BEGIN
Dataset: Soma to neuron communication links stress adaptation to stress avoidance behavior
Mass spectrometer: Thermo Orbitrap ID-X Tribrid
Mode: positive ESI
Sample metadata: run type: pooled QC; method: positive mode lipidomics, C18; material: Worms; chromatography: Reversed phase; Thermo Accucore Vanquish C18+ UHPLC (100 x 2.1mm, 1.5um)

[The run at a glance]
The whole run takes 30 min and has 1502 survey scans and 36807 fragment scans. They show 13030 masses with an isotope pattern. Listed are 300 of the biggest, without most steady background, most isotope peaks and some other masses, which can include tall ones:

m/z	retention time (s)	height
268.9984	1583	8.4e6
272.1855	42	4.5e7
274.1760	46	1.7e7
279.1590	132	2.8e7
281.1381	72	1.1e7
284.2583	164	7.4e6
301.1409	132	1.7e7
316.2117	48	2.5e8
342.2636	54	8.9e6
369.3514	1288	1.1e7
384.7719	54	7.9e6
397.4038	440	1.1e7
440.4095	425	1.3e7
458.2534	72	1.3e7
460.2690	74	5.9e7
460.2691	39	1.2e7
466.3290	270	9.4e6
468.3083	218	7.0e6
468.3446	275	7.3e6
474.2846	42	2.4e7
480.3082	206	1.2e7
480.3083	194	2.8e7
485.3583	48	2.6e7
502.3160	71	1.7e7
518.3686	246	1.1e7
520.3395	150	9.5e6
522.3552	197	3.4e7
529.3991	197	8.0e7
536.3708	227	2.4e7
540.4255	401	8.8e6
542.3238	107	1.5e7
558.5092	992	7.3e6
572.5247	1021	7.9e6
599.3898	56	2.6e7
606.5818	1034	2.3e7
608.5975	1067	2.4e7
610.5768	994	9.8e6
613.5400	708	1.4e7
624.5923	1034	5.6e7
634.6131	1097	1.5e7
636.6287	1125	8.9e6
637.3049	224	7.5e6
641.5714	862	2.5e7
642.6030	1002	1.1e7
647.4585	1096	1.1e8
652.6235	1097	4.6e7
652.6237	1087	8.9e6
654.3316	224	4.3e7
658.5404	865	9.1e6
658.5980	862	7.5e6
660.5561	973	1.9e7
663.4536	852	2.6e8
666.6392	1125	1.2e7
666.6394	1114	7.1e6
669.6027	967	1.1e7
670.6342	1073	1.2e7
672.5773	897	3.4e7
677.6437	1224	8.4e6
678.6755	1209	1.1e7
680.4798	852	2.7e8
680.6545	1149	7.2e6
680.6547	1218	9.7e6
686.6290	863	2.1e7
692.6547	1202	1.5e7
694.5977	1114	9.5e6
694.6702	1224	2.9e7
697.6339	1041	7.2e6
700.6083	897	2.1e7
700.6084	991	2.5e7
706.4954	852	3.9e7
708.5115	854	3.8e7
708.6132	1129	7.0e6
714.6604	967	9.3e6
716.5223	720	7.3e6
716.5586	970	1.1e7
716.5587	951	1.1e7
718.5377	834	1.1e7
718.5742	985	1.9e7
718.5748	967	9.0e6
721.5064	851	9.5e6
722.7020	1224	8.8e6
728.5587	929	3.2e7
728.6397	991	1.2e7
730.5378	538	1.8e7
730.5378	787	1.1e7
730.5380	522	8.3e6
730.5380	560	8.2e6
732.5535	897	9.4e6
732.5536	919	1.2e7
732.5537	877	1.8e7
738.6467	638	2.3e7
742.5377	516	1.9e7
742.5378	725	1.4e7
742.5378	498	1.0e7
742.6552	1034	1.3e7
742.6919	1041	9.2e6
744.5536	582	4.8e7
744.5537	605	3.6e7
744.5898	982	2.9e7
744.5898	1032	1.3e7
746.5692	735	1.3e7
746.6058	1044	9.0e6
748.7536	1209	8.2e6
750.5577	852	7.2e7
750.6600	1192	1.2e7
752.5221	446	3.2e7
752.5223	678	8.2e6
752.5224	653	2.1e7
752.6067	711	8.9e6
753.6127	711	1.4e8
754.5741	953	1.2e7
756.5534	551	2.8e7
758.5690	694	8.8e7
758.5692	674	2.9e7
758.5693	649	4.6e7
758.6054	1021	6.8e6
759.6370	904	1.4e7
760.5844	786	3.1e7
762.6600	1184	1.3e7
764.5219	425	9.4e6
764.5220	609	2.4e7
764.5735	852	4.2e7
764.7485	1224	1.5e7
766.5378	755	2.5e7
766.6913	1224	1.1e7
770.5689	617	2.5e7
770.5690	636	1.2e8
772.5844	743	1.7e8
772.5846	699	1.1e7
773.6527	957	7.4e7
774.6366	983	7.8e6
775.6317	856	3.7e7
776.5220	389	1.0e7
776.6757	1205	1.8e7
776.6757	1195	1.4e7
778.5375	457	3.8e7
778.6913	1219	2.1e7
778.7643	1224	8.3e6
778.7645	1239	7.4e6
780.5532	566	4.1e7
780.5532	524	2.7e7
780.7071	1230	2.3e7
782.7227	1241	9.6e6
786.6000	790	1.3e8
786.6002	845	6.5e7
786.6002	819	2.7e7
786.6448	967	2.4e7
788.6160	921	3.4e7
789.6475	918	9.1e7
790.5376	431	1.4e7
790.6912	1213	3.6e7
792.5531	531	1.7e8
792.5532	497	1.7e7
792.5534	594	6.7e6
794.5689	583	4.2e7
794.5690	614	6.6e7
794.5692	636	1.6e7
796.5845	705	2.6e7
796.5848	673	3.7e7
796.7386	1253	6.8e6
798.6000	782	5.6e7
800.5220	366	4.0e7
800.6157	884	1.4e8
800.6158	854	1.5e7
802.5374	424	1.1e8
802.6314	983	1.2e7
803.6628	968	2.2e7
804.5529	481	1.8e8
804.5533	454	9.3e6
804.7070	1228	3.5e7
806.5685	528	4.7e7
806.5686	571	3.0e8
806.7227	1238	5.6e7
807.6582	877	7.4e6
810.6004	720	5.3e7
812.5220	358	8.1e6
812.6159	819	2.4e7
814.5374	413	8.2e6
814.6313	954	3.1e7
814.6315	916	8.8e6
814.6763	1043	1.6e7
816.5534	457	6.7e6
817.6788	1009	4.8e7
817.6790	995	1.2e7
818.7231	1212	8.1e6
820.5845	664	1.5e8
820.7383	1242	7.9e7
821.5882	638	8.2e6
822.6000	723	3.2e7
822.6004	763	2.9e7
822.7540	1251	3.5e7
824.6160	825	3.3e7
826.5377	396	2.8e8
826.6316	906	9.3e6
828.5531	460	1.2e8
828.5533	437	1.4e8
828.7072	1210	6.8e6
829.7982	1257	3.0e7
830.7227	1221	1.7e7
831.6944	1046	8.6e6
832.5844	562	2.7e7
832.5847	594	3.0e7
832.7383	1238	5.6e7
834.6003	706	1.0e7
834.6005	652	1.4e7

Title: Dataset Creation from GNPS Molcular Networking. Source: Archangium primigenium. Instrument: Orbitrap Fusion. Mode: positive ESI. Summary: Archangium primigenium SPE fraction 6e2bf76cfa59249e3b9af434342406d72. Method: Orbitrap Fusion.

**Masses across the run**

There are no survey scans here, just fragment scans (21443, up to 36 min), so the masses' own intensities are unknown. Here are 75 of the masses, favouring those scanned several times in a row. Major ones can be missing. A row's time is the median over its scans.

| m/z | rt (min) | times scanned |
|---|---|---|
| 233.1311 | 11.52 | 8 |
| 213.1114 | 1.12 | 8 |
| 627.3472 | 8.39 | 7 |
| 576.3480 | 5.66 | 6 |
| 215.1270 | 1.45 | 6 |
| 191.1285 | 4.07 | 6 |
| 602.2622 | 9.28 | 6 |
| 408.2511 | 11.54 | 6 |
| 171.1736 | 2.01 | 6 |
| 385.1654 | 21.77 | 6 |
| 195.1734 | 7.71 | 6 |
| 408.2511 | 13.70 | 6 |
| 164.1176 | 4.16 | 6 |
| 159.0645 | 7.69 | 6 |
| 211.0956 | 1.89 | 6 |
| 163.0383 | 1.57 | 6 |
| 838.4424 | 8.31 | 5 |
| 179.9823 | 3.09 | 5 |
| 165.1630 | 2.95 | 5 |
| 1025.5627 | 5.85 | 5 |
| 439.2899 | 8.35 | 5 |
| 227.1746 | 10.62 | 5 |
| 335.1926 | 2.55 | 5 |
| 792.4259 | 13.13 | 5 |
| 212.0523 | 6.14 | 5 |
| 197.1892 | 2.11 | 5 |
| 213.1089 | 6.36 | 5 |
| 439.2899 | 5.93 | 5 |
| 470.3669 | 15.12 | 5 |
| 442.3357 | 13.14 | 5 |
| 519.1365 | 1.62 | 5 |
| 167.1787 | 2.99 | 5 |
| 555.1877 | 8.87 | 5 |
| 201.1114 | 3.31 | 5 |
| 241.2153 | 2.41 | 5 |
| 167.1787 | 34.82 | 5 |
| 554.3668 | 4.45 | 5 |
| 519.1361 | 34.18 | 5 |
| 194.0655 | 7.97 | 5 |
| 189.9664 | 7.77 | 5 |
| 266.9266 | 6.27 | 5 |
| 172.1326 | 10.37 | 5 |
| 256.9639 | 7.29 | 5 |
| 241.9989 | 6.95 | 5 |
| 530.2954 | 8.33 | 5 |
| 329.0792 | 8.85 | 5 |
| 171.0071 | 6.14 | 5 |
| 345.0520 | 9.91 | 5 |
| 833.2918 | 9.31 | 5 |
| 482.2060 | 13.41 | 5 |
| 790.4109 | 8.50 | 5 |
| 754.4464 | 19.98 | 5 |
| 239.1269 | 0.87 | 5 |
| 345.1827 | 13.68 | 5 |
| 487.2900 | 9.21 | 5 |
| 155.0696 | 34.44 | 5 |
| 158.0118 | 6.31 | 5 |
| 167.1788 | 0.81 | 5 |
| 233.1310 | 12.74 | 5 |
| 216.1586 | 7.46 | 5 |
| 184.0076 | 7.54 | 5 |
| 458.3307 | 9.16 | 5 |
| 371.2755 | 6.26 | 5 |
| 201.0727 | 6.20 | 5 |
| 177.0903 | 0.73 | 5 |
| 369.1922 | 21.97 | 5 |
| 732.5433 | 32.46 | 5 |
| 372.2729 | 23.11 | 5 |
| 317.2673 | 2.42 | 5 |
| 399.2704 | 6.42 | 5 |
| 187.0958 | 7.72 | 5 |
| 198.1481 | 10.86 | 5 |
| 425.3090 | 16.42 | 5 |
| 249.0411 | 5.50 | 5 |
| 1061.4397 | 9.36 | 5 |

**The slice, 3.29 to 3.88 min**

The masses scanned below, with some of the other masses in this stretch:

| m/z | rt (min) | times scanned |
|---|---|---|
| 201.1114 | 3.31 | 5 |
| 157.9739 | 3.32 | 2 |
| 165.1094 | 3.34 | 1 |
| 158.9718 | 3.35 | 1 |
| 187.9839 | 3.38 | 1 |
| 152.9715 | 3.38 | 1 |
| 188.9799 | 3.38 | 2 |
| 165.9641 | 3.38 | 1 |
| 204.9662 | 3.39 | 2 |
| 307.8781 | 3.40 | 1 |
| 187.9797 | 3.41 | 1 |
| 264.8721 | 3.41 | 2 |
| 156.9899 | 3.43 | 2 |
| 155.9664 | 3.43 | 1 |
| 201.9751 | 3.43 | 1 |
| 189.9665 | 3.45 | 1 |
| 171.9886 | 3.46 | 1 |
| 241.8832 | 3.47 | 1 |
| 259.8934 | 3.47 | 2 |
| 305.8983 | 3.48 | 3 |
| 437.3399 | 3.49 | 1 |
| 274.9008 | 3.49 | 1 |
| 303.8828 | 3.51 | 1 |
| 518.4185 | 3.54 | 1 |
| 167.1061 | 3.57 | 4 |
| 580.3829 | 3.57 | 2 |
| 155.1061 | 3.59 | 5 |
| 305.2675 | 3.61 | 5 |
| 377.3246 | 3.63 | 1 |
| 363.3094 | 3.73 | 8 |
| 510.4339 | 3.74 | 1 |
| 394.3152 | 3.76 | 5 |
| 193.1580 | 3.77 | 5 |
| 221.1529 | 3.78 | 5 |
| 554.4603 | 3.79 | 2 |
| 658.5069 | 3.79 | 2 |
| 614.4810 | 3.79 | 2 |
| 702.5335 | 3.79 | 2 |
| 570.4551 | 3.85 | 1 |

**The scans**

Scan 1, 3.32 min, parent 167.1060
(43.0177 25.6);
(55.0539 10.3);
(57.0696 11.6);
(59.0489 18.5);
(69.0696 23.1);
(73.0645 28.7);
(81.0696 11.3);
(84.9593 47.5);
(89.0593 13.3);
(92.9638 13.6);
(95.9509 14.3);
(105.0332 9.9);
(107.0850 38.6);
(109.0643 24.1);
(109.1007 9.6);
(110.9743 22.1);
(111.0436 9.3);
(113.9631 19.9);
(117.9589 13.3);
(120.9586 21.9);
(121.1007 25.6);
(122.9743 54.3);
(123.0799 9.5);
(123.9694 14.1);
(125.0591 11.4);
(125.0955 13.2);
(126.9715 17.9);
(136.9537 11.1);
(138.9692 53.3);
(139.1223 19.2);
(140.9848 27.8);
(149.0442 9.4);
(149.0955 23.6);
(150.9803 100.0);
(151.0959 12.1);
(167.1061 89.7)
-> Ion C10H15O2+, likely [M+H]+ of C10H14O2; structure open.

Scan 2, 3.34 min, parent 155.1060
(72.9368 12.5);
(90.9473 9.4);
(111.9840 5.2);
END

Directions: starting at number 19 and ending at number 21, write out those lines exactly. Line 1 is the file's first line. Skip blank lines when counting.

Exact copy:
397.4038	440	1.1e7
440.4095	425	1.3e7
458.2534	72	1.3e7